An ice sculpture of the Olympic rings is seen during the Pyeongchang Winter Festival, near the venue for the opening and closing ceremony of the PyeongChang 2018 Winter Olympic Games in Pyeongchang, South Korea, February 10, 2017.  Photo: Kim Hong-Ji/Reuters
An ice sculpture of the Olympic rings is seen during the Pyeongchang Winter Festival, near the venue for the opening and closing ceremony of the PyeongChang 2018 Winter Olympic Games in Pyeongchang, South Korea, February 10, 2017. Photo: Kim Hong-Ji/Reuters

The anxious countdown to the Winter Olympics enters the final stretch, with both South Korea and regional states holding their collective breath for a safe sporting competition in Pyeongchang. Now with North Korea’s planned participation in the Games, there appears to be a temporary pause both in regional tensions and in the bigger standoff between Kim Jong-un and the outside world.

The Korean Olympic thaw evokes what a New York sports legend once gibed was “Deja vu all over again.” In other words, we have seen this before, and right here on the divided Korean Peninsula.

Back in 1988, the Summer Olympiad was scheduled for Seoul. The setting conjured up fears of terrorism and a renewed conflict with Kim Il-sung’s regime, and equally faced rumbling domestic unrest from pro-democracy demonstrators confronting the military government that then ruled South Korea. The situation remained tense, as Seoul was a mere 50 kilometers from the Demilitarized Zone separating the two Korean states.

Faced with a clear threat of conflict and domestic chaos, South Korea’s government took a prudent path. President Chun Doo-hwan’s authoritarian rule was buffeted by increasingly violent student demonstrations, creating a delicate domestic backdrop in which to hold the Games. After much behind-the-scenes prodding from the administration of US president Ronald Reagan to decompress the situation, in June 1987, the Blue House announced a series of democratic reforms that would pave the way for free elections and domestic tranquility.

After elections later that year, the newly elected South Korean president, Roh Tae-woo (himself the coordinator of the Olympic Organizing Committee), pressed for a Nordpolitik policy that would in effect isolate Pyongyang from its key political patrons in Moscow and Beijing. The policy focused on inviting the Russians, the Chinese, and their comrades. Thus if Seoul’s proverbial enemies were inside the Games, they wouldn’t attack. But beyond sporting ties, the real incentive for Russia and China lay in trade and investment ties with South Korea.

This tactic worked remarkably well, for a number of reasons. Recall that the 1980 Moscow Olympics had faced a US and Western boycott due to the Soviet invasion of Afghanistan the previous year. Moscow returned the favor by boycotting the 1984 Los Angeles Olympics. Moreover, with a political thaw in the Cold War, the Seoul government took advantage of this remarkable window of opportunity, which in hindsight opened a new chapter in South Korea’s standing in the world as a major trading power.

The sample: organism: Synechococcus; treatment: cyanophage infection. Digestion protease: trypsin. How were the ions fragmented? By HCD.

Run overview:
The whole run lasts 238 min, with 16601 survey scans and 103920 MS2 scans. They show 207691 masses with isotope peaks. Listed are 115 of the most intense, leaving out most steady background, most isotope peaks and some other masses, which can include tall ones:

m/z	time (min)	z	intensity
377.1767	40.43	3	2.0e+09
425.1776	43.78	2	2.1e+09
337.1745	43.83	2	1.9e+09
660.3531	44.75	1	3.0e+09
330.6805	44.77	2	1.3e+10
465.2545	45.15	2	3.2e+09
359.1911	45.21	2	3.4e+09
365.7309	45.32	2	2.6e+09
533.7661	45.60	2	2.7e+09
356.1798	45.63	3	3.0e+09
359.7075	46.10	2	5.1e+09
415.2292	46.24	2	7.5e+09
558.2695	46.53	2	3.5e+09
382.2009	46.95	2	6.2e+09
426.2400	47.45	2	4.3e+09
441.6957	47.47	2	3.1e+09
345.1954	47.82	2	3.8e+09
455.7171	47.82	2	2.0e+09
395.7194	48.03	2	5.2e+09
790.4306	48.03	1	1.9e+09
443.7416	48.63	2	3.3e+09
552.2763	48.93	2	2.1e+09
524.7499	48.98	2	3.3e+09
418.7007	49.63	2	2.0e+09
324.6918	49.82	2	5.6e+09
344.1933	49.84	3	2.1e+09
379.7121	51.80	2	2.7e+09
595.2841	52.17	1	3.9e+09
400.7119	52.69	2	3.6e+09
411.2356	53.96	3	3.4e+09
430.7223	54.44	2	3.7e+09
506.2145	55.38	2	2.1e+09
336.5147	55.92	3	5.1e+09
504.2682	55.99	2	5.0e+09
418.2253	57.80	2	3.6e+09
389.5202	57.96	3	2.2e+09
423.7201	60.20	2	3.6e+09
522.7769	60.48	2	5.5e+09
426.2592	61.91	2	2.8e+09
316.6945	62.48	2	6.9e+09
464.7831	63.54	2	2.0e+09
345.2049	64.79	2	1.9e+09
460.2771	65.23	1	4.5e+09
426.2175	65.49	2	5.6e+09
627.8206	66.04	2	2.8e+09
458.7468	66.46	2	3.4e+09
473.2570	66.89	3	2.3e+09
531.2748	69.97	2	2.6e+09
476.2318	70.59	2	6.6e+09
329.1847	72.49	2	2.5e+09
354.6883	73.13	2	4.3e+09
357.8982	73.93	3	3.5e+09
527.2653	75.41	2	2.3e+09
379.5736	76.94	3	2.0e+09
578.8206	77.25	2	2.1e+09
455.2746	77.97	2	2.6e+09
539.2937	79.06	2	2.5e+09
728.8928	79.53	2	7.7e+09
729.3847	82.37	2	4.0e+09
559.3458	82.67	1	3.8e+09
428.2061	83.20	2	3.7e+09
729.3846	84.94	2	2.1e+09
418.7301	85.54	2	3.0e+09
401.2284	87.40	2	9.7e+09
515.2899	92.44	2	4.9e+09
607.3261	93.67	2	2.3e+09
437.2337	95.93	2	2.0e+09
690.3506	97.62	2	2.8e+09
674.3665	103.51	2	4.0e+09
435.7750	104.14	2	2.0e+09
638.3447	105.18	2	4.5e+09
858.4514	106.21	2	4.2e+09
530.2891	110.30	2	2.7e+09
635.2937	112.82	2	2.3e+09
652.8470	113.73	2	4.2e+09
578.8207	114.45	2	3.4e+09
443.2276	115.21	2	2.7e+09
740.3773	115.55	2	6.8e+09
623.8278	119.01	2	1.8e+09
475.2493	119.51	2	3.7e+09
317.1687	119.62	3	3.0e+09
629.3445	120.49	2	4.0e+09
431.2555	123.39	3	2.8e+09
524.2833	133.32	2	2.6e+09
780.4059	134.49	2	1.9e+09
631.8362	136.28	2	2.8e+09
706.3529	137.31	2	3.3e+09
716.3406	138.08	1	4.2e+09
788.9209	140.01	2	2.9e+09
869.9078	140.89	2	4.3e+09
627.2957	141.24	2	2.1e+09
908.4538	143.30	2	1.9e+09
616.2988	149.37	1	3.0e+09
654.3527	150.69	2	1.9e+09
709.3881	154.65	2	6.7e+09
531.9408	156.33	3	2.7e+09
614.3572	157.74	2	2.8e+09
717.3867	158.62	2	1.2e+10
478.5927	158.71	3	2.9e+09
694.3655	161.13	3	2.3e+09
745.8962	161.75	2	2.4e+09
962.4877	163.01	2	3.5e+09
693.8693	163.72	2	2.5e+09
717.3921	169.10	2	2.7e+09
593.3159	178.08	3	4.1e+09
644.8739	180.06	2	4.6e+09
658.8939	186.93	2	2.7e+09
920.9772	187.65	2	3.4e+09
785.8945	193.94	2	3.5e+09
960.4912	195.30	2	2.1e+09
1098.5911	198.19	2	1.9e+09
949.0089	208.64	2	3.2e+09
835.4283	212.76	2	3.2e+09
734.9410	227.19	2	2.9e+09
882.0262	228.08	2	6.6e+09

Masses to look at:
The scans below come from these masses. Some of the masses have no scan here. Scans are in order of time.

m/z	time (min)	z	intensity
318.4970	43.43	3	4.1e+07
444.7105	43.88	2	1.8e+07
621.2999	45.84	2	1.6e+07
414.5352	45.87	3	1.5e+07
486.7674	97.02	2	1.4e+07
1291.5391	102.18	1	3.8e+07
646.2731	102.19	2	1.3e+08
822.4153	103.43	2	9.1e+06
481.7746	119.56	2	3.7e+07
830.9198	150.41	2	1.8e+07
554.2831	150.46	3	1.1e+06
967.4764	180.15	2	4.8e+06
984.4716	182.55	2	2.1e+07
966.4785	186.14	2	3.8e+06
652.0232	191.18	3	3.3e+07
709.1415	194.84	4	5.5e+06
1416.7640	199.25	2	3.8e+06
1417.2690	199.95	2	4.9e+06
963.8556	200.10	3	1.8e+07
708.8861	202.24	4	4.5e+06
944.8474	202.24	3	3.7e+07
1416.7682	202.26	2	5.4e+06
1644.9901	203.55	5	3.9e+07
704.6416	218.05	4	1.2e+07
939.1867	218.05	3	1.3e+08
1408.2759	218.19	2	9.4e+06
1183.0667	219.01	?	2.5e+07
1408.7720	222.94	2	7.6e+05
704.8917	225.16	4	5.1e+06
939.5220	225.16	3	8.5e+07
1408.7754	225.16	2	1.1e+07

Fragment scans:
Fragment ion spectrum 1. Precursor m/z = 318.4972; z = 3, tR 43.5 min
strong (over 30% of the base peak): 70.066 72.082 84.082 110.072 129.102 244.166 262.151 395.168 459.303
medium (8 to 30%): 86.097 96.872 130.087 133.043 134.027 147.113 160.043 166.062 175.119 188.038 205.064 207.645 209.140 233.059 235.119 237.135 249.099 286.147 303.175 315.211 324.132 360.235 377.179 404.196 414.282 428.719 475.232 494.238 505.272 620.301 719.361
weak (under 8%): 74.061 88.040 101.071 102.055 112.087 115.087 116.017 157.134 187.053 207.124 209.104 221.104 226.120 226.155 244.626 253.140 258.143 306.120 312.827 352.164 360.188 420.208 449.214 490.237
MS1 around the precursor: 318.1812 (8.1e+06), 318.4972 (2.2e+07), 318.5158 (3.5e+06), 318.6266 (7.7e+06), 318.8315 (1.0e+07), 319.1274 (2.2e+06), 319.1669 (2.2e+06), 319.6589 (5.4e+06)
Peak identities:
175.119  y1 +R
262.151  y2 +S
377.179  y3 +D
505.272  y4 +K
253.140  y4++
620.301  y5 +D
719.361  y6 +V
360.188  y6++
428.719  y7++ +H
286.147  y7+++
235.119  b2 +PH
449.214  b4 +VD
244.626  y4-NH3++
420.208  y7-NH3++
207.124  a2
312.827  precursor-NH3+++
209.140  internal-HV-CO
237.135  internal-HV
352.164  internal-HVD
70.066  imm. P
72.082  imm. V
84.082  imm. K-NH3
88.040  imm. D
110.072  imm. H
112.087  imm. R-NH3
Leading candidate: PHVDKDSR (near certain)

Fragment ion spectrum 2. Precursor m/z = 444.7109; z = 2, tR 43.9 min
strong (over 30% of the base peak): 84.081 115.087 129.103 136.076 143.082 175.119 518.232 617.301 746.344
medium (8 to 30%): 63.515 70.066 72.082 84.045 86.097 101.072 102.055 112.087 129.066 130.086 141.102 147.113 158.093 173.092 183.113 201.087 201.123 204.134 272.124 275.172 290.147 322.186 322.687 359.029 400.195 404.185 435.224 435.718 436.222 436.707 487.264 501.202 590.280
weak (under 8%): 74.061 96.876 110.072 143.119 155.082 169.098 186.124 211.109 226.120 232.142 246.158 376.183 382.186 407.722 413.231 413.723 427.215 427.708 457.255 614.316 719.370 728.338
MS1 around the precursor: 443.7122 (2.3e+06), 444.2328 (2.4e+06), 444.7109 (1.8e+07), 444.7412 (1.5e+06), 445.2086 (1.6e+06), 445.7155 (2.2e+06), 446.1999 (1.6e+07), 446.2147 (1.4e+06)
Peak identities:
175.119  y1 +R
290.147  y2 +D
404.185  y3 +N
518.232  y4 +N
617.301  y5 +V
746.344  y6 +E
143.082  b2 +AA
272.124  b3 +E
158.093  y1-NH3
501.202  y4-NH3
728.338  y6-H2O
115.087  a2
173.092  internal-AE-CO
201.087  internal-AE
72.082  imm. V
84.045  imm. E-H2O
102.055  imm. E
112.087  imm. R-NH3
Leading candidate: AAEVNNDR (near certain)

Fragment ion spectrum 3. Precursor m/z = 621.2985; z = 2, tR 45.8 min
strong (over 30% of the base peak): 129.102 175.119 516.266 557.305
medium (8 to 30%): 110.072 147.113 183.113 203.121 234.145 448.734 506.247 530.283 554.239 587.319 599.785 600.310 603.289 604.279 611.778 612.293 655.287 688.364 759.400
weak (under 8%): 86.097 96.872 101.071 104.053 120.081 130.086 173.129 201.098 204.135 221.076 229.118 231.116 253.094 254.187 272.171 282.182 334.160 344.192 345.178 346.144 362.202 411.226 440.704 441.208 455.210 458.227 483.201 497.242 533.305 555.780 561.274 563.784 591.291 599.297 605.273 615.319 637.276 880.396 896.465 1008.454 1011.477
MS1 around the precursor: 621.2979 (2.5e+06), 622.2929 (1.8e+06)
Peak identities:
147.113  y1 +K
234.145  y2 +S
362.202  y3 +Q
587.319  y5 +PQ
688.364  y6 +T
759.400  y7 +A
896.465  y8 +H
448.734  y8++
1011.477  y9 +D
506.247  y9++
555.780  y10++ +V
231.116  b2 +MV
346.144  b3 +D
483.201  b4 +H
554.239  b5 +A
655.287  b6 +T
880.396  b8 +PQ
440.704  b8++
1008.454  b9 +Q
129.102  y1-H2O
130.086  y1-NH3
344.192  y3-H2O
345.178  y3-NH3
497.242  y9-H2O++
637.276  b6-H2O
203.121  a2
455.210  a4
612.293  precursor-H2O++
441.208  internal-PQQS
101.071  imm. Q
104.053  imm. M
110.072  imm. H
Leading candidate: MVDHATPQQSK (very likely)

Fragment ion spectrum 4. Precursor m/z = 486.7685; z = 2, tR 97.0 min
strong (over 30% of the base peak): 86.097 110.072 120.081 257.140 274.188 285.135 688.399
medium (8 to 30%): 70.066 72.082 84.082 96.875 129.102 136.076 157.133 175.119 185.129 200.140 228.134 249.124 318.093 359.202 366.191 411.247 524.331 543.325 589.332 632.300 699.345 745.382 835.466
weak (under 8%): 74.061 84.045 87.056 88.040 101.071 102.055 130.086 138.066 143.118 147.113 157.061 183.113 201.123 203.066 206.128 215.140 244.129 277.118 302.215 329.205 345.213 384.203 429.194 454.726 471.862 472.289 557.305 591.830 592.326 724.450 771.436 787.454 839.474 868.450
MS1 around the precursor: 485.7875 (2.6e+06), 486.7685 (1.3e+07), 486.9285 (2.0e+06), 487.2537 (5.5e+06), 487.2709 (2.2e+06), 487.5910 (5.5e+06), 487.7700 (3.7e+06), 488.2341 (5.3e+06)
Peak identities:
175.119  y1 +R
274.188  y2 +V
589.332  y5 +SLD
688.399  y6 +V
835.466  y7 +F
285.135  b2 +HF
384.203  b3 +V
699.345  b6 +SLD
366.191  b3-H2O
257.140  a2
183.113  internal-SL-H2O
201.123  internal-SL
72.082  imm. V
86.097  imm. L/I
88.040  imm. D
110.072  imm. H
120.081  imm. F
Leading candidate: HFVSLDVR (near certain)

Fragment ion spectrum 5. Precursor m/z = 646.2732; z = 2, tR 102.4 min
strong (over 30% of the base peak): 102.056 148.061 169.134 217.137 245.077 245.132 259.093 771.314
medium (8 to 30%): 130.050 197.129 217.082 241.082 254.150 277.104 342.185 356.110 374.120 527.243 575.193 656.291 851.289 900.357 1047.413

Interestingly, leading up to the Games, the South Koreans opened back channels to Hungary to deal with the more reasonable members of the Soviet bloc.

Showcasing South Korea

Significantly, as much as the 1964 Tokyo Olympics presented a prosperous and reborn Japan, the 1988 Seoul Olympiad successfully showcased South Korea, putting the brand and the image of this newly prosperous East Asian state on the global stage. Indeed, the Seoul Olympics were about politics and trade as much as they were about sport.

After the Summer Games, Seoul opened formal diplomatic relations with both Moscow and Beijing, and a surge of commercial links soon followed.

Remarkably, these events are now a generation ago; Seoul recognized Moscow and Beijing in 1990 and 1991 respectively. Pyongyang’s isolation increased exponentially.

Fast-forward to the present. North Korea now has nuclear weapons and has regularly threatened to use them, prompting rhetorical fusillades across the Pacific. After a year of dangerous showdowns with the United States and South Korea over its nuclear and missile proliferation, Kim Jong-un has opted for a tactical charm offensive.

Tightening United Nations economic sanctions and Washington’s political pressure have played a key role in in Pyongyang’s turnaround. “I give President Trump huge credit for bringing about the inter-Korean talks, and I’d like to thank him for that,” South Korean President Moon Jae-in told a news conference. The recent inter-Korean talks led to the Olympic breakthrough.

International Olympic Committee president Thomas Bach announced that both nations would march in together at the Pyeongchang opening ceremony. Bach called the deal a “milestone on a long journey.”

While allowing a joint team representing the Korean nation is applauded by most, the planned use of a generic unification flag in place of the Republic of Korea’s iconic Taegeuk banner has created dissent in the South, where according to The Korea Times fully half of South Koreans oppose the policy allowing this unity flag. Equally many ROK citizens firmly criticize the troupe of 200 North Korean cheerleaders coming to the Winter Games.

But sport and pomp aside, Pyeongchang presents South Korea with a renewed opportunity to create a new image: ROK 2.0. Rebranding and updating an already positive image will show contemporary South Korea as a modern, prosperous, tech-savvy state promoting reconciliation.

Now comes the toughest part: keeping peace on the divided Korean Peninsula.

John J. Metzler

John J Metzler is a longtime UN correspondent covering diplomatic, defense and developmental issues. He is the author of a number of books such as Divided Dynamism: The Diplomacy of Separated Nations: Germany, Korea, China. He is a regular visitor to the region.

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